3h 53m Intermediate Apr 22, 2011

Viewers: in countries Watching now:

CINEMA 4D: Rendering Motion Graphics for After Effects demonstrates how to take a simple logo animation in CINEMA 4D and transform it into a compelling motion graphic with After Effects, incorporating two distinct visual styles. Starting with a prebuilt animation rendered from CINEMA 4D, author Rob Garrott employs industry-standard techniques, utilizing materials, lights, and the library of effects in After Effects, to enhance the project's look and feel. Exercise files accompany the course.

Topics include:
  • Setting up a multi-pass render
  • Batch rendering in CINEMA 4D
  • Importing 3D elements into After Effects
  • Creating and using precomps for compositing control
  • Compositing 3D text in a dynamic 3D environment
  • Creating a glow effect using Trapcode Starglow
  • Using 3D layers to create masking effects
  • Adding a flash bulb effect with CC Light Rays
  • Adding glows and glints to type
  • Creating a 2D camera shake effect using pre-comps
  • Adding depth of field with the Lens Blur effect
Subjects:
3D + Animation Rendering Video Motion Graphics Compositing
Software:
After Effects CINEMA 4D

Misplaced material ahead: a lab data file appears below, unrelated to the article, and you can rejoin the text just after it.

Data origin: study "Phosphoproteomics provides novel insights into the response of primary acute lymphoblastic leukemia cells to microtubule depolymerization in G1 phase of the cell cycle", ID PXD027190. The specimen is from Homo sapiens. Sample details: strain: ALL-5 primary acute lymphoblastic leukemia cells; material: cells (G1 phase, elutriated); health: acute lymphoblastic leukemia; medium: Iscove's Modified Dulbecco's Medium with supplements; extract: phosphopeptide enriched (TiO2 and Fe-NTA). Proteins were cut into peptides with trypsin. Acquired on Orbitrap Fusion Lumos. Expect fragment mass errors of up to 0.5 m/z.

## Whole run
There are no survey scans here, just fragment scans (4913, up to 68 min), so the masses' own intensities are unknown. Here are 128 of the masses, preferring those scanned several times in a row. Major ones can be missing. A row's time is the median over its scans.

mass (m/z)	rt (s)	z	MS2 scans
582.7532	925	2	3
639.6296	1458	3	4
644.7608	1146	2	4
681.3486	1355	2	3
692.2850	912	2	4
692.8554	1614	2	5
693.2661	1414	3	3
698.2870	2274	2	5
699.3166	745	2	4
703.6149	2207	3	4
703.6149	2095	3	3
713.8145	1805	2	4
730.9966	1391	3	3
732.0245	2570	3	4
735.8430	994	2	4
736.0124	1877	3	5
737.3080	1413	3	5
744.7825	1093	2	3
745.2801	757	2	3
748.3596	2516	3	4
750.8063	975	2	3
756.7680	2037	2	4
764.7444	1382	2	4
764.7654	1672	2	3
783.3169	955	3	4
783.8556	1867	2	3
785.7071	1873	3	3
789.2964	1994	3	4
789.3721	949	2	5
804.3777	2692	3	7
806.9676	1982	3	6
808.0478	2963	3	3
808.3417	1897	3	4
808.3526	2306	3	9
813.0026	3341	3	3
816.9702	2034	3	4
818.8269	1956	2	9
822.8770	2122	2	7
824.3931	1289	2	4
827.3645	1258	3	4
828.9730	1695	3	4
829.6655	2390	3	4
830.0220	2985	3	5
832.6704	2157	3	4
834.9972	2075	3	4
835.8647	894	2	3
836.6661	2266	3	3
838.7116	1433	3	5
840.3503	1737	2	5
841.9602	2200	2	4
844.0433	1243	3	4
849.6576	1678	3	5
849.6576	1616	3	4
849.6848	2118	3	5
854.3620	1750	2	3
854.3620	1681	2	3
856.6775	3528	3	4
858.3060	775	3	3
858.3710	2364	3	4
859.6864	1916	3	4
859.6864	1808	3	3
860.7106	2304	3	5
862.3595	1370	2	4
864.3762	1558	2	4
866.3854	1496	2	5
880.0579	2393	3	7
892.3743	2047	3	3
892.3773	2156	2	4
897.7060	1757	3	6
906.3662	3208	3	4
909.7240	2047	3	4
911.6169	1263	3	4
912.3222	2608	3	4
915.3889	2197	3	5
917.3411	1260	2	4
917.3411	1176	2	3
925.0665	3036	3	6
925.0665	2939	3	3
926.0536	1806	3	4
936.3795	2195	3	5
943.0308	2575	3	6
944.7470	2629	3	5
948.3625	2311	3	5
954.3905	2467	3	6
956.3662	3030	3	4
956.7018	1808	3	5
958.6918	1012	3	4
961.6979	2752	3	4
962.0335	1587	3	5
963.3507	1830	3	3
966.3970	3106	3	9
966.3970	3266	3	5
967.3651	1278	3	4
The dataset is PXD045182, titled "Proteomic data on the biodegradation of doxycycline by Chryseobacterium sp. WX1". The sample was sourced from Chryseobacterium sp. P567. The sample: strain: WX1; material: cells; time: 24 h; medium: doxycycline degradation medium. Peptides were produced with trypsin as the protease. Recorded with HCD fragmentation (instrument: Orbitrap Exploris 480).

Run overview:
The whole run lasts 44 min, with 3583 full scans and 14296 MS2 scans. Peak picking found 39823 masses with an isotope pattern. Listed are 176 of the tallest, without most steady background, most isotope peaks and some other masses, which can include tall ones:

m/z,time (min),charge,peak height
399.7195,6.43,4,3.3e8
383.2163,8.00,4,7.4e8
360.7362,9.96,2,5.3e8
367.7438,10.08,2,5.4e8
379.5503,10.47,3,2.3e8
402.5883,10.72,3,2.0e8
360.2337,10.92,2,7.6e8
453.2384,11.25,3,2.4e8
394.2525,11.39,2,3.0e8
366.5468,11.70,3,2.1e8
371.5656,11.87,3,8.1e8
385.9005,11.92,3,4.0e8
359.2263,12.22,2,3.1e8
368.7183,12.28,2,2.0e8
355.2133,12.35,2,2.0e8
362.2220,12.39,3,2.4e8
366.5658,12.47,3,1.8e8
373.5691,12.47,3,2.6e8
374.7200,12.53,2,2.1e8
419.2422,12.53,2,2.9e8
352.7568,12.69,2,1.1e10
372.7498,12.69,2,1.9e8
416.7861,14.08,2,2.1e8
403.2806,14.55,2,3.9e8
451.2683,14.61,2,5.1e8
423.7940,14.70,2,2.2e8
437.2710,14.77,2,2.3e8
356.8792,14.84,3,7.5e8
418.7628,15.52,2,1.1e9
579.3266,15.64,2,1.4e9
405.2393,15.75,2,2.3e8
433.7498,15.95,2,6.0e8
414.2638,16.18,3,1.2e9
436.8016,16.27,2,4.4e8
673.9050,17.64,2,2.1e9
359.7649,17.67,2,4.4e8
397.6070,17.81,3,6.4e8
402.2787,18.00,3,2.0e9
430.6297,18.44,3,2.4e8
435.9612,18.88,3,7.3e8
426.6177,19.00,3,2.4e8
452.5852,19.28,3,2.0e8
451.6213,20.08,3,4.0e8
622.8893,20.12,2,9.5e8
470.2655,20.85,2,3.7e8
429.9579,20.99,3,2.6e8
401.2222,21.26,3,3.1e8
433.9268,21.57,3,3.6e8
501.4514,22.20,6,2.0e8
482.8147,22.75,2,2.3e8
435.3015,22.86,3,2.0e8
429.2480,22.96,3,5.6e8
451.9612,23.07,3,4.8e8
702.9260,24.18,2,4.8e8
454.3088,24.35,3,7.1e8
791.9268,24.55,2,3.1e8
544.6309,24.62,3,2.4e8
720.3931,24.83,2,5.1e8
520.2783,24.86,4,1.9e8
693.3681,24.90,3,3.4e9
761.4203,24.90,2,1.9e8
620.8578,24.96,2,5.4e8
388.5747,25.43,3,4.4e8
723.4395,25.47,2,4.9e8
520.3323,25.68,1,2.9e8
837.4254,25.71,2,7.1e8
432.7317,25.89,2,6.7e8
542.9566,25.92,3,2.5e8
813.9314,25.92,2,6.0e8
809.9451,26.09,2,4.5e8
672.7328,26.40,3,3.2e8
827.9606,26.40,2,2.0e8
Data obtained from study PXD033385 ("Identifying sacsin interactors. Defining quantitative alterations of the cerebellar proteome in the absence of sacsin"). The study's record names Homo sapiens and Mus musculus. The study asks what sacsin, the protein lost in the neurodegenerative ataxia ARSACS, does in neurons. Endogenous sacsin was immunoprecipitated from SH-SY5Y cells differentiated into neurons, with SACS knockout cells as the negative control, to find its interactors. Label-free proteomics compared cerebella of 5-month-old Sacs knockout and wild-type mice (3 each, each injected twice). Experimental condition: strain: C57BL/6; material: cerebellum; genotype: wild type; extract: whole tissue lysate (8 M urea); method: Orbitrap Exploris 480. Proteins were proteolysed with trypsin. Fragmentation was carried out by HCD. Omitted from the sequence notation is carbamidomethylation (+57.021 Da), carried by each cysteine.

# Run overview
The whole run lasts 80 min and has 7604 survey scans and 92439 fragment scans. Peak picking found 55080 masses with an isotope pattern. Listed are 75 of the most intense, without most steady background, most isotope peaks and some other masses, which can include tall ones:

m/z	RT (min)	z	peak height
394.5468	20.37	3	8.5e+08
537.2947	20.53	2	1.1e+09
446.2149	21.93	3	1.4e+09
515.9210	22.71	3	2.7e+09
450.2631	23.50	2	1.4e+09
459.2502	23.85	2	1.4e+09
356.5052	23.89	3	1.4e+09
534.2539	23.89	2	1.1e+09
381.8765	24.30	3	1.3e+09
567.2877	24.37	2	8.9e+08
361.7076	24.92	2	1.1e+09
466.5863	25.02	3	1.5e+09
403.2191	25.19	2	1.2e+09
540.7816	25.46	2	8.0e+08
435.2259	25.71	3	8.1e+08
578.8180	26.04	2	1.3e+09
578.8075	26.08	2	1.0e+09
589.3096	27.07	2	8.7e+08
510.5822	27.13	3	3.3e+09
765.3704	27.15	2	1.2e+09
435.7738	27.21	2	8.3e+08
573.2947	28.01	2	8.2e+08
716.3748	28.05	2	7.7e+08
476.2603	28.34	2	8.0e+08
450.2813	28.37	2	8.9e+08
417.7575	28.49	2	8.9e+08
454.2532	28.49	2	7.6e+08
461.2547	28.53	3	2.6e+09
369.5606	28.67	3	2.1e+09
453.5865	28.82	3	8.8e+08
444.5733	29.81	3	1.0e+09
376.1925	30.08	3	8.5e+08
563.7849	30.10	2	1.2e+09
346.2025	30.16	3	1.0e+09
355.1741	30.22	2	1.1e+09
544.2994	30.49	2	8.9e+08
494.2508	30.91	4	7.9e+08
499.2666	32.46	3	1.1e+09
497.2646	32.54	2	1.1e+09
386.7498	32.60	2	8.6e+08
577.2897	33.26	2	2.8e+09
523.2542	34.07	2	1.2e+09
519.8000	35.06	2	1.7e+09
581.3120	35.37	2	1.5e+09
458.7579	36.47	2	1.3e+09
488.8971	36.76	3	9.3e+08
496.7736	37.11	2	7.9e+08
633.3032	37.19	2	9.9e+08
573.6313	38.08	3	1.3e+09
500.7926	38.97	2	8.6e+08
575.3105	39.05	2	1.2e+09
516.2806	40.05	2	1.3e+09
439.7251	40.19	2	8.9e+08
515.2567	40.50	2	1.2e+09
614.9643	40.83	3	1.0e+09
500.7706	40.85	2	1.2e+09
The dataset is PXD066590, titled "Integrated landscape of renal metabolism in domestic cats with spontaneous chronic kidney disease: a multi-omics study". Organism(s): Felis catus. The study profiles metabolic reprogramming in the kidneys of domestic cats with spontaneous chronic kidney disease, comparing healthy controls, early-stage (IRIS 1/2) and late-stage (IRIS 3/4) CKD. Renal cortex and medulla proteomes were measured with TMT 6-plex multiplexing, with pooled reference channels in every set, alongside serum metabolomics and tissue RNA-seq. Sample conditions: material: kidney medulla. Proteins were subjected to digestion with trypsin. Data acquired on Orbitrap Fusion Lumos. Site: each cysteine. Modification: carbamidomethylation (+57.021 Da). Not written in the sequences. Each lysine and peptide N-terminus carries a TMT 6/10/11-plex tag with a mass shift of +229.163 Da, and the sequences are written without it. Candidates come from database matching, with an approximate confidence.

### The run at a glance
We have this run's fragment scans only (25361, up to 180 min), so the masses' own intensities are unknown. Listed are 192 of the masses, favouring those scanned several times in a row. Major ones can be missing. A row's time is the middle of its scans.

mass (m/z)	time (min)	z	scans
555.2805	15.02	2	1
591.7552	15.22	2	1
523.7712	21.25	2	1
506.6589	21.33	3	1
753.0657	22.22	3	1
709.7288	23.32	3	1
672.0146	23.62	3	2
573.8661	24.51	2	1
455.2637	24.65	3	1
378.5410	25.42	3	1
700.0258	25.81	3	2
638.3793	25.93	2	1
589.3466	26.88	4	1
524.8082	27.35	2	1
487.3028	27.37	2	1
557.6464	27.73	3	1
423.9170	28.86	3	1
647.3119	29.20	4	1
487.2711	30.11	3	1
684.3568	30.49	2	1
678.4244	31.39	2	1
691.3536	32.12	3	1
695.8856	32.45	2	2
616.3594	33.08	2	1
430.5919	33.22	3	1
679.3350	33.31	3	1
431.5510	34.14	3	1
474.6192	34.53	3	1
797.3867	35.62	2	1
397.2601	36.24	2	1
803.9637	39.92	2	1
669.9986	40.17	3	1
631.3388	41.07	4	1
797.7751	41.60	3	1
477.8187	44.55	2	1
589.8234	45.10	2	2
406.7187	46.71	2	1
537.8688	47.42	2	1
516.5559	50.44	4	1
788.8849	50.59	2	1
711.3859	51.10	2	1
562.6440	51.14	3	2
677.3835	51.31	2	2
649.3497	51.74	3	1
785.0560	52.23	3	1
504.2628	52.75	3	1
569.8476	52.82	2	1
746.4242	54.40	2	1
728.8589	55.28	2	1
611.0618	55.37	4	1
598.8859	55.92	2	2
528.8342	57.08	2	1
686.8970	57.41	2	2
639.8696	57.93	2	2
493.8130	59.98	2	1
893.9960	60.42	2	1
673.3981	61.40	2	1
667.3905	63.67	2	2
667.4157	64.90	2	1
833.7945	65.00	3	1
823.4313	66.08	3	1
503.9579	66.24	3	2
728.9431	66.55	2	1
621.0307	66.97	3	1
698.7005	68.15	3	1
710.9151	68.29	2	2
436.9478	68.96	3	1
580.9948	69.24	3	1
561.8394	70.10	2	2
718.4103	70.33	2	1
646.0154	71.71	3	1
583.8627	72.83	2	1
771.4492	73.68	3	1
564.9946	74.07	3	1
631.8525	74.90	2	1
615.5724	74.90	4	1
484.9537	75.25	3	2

Author:
Rob Garrott

Adding depth of field with the Lens Blur effect

When you shoot images with a real camera, there is an effect called depth of field that's present in all photographs. This refers to the amount of subject matter that is perfectly in focus, starting from the foreground and traveling backwards into the image. Depth of field can add tremendous amounts of realism to any scene if used correctly in 3D. 3D renders though are not produced by real cameras and as a result they don't have this effect. Fortunately the programmers of both CINEMA 4D and After Effects have given us the tools to create this effect right inside of After Effects. The depth of field that I'd like to create in this image is going to be based on the platform as the central focus point for the image.

So I'd like to have things that are going backwards into the image out of focus as they get further and further away from the platform. We created when we rendered from CINEMA 4D something called the depth pass and we're going to use that depth pass to drive an affect here in After Effects. So let's go into the MMM-001 composition and that is right here. And the MMM-002 composition is the camera shake, and I'm going to rename that right now because that's a little bit confusing. So I'll select this composition, I'm going to hit Return on the keyboard, and I'll change that to MMM-001- Shake, as in camera shake.

Now I can tell those two compositions apart. So inside of the MMM-001 composition, as this is where I want to add the camera shake, so let's raise the timeline up a bit. Inside the MMM-001 composition is where I want to add the depth of field effect, and the Depth of Field is going to be based on the depth pass from CINEMA 4D, but I know from previous experience that sometimes I like to tweak the depth matte, and so I always pre-compose it, and put it inside its own composition. That gives me a lot of freedom and if I wanted to make changes to the depth pass later.